Barbara Hepworth was a leading figure of the British and international art scene, and one of the few female artists of her generation to receive global recognition. Her art represents a new modernism flowering in the middle of the 20th Century, particularly in the field of sculpture.
Born in Wakefield in Yorkshire in 1903, Hepworth attended the Leeds College of Art followed by the Royal College of Art in 1921. Winning a travel scholarship to Italy in 1924, where she married fellow sculptor John Skeaping. She went on to be a central figure in the avant garde Seven and Five Society, which she joined in 1931 and was also a member of the modernist art societies Unit One and Abstraction-Creation, alongside artists Henry Moore and her second husband Ben Nicholson.
During Hepworth’s marriage to Nicholson, which lasted to 1951, they spent periods of time travelling through Europe, and visited the studios of Picasso, Constantin Brancusi, Jean Arp and met Piet Mondrian and George Braque. These visits had a profound effect on both artists, influencing their work and spurring them on to become some of the leading figures in a global association of abstract artists.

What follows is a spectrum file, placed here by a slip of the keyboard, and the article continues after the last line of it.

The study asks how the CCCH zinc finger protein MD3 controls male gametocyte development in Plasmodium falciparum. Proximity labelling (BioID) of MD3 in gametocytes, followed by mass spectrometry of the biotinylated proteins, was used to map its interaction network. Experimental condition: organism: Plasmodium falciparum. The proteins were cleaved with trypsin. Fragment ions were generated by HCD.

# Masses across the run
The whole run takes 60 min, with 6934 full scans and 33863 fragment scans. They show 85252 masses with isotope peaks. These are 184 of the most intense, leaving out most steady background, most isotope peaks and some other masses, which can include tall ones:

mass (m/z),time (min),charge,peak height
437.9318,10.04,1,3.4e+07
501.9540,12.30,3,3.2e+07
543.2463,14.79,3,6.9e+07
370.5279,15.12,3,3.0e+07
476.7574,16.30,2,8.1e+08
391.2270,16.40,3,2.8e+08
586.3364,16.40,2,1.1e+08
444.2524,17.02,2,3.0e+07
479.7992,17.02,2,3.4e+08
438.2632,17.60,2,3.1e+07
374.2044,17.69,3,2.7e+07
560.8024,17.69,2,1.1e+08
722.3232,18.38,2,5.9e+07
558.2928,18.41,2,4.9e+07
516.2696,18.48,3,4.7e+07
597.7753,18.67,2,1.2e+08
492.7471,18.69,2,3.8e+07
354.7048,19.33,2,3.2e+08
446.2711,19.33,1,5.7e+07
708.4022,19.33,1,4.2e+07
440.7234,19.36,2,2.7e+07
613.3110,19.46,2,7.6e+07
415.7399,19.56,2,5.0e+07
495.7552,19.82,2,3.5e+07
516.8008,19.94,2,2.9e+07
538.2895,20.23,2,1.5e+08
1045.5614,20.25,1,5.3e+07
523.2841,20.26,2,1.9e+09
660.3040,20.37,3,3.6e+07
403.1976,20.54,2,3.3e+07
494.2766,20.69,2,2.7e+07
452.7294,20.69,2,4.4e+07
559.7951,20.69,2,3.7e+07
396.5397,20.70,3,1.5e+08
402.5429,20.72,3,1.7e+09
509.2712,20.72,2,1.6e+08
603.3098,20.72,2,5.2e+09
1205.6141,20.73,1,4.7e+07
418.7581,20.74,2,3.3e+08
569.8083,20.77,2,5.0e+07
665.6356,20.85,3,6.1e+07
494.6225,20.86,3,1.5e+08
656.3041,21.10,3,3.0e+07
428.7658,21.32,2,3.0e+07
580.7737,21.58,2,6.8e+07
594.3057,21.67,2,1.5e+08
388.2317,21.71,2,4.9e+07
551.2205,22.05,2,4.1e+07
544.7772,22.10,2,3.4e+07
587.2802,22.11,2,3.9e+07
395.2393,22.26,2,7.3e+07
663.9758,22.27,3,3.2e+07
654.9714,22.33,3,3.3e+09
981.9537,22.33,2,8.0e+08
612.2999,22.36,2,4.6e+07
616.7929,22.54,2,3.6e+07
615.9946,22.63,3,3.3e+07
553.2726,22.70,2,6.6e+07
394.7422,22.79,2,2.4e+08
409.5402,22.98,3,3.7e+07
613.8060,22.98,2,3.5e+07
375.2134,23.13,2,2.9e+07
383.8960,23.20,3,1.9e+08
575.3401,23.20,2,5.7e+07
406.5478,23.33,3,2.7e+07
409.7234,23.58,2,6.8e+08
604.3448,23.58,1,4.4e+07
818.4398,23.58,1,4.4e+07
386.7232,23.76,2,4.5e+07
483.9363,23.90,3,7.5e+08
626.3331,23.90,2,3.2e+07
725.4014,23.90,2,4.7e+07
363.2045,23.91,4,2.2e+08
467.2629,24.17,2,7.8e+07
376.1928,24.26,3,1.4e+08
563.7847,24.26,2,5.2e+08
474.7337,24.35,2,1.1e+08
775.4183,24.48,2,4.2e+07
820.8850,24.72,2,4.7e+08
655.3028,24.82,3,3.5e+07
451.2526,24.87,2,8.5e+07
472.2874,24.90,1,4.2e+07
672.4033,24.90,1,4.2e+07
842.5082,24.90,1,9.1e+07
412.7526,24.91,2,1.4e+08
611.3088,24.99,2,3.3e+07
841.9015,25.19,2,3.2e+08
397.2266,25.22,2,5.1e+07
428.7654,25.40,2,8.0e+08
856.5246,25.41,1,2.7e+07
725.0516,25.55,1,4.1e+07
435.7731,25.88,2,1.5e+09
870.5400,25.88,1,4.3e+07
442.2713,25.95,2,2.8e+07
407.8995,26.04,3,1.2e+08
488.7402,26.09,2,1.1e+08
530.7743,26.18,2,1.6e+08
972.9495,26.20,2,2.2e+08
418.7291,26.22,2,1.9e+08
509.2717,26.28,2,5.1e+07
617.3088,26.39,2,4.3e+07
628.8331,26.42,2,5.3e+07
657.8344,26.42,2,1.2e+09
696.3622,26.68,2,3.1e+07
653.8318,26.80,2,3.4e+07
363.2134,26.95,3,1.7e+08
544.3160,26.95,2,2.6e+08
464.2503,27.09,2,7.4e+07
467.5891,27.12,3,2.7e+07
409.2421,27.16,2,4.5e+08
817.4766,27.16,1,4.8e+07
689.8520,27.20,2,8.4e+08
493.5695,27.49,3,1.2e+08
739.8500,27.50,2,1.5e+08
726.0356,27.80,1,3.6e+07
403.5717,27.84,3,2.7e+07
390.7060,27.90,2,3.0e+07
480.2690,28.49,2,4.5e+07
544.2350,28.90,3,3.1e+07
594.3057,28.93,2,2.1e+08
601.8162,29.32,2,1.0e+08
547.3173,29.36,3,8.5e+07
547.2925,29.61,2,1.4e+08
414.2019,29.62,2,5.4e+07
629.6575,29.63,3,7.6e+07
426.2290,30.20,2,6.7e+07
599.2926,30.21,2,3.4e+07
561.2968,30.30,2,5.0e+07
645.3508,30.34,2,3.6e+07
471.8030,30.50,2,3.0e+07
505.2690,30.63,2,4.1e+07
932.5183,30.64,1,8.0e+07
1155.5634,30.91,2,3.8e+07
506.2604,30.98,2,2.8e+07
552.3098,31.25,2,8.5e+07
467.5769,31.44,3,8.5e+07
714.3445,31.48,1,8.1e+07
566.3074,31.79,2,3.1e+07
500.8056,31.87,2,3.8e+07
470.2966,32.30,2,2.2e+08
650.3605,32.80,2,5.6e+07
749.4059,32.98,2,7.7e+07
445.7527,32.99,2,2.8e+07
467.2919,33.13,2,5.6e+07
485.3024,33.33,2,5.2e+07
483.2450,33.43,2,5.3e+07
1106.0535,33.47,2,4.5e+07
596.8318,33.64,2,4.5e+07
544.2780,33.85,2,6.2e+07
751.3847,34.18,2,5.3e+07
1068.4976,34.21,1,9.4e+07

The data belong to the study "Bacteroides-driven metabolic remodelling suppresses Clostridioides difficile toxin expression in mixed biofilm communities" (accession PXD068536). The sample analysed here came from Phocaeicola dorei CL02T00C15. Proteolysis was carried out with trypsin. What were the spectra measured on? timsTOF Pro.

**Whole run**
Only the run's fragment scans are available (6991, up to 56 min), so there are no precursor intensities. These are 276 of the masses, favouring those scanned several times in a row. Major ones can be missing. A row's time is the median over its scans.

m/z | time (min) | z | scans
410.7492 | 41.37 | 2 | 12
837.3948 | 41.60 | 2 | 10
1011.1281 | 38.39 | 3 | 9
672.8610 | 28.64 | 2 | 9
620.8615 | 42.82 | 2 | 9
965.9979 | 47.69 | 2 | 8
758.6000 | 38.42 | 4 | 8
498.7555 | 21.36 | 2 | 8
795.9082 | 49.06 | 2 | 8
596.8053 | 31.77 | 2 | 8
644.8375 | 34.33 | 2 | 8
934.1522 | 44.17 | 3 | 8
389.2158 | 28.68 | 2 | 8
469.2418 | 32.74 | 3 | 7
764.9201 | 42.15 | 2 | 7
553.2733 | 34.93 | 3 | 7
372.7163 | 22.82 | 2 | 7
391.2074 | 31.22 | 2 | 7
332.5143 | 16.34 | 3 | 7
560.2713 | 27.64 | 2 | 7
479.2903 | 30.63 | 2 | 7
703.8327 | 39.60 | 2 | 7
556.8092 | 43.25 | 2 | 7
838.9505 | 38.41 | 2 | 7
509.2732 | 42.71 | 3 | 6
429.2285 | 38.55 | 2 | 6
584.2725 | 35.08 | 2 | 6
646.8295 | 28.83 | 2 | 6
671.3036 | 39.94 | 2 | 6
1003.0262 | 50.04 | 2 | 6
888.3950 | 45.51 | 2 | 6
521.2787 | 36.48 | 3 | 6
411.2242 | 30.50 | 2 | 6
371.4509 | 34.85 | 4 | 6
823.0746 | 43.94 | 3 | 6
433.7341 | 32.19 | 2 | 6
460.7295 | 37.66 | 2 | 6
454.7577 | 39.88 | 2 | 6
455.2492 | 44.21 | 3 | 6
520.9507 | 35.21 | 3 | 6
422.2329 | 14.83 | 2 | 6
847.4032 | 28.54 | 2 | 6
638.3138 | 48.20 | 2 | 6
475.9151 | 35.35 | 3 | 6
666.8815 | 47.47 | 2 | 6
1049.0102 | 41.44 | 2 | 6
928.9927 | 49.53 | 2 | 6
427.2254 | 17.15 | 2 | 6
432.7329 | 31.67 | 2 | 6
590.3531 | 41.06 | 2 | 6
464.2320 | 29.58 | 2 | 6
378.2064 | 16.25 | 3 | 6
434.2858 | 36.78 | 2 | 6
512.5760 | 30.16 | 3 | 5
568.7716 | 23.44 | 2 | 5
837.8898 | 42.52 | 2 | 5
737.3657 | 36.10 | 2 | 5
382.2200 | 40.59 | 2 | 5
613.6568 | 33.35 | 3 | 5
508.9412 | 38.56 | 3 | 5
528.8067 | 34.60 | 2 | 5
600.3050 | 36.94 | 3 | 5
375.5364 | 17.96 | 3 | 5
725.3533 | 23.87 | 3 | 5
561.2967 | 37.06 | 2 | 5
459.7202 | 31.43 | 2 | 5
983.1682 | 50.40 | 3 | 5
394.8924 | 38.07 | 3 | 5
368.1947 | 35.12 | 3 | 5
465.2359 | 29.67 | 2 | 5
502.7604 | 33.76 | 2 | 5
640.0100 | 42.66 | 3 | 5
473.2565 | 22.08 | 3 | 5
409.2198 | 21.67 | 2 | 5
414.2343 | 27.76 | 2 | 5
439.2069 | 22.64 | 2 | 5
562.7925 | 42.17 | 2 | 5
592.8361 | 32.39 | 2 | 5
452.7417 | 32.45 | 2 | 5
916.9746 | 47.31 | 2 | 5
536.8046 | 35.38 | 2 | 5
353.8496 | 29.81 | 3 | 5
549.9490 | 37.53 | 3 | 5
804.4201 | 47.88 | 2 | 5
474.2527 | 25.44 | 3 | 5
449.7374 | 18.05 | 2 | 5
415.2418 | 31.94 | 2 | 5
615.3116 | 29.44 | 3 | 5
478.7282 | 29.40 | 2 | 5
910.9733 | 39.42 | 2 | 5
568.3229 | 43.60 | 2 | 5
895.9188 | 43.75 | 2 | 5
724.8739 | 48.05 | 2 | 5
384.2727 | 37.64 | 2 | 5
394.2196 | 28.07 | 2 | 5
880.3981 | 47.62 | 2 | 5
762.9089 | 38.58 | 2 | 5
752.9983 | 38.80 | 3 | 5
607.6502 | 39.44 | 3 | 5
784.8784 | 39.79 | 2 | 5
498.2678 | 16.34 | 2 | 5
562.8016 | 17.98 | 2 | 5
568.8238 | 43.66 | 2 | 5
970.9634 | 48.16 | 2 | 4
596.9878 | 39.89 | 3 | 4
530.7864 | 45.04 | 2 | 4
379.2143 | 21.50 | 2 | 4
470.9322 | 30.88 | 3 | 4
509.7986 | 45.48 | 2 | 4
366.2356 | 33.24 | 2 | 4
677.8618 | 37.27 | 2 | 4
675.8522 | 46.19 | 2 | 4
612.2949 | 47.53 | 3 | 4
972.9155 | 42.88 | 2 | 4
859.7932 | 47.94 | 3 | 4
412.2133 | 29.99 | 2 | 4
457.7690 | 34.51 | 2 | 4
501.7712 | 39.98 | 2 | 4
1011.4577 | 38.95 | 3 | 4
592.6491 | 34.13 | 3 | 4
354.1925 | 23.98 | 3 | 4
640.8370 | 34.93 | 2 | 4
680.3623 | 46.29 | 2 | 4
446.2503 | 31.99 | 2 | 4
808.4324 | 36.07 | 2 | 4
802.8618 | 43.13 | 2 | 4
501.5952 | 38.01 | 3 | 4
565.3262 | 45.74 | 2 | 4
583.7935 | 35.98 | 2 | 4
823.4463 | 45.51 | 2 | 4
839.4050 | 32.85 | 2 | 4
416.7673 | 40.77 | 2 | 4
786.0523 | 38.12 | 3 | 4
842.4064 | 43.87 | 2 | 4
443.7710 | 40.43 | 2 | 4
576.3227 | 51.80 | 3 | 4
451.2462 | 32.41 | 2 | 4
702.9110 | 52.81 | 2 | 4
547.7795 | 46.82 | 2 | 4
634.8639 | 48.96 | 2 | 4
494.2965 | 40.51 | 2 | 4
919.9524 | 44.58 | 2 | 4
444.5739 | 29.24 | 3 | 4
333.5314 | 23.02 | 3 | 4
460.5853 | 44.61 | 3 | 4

By the outset of the Second World War, Hepworth and Nicholson had moved to the artistic haven of St. Ives, which would remain her home for the rest of her life. The small Cornish coastal town became a hub for an emerging British art scene, including Peter Lanyon, William Scott and Terry Frost, who became her assistant for a short period and the place became an important inspiration to Hepworth’s work, due to its wild beauty, light and space.
Overall Barbara Hepworth’s legacy was significant, particularly in the field of abstract sculpture and her biomorphic, stringed and ovoid works in marble, stone, and bronze, together with her original use of negative space makes her work instantly recognisable. She left behind her a rich artistic legacy inspiring a plethora of artists, including those working today.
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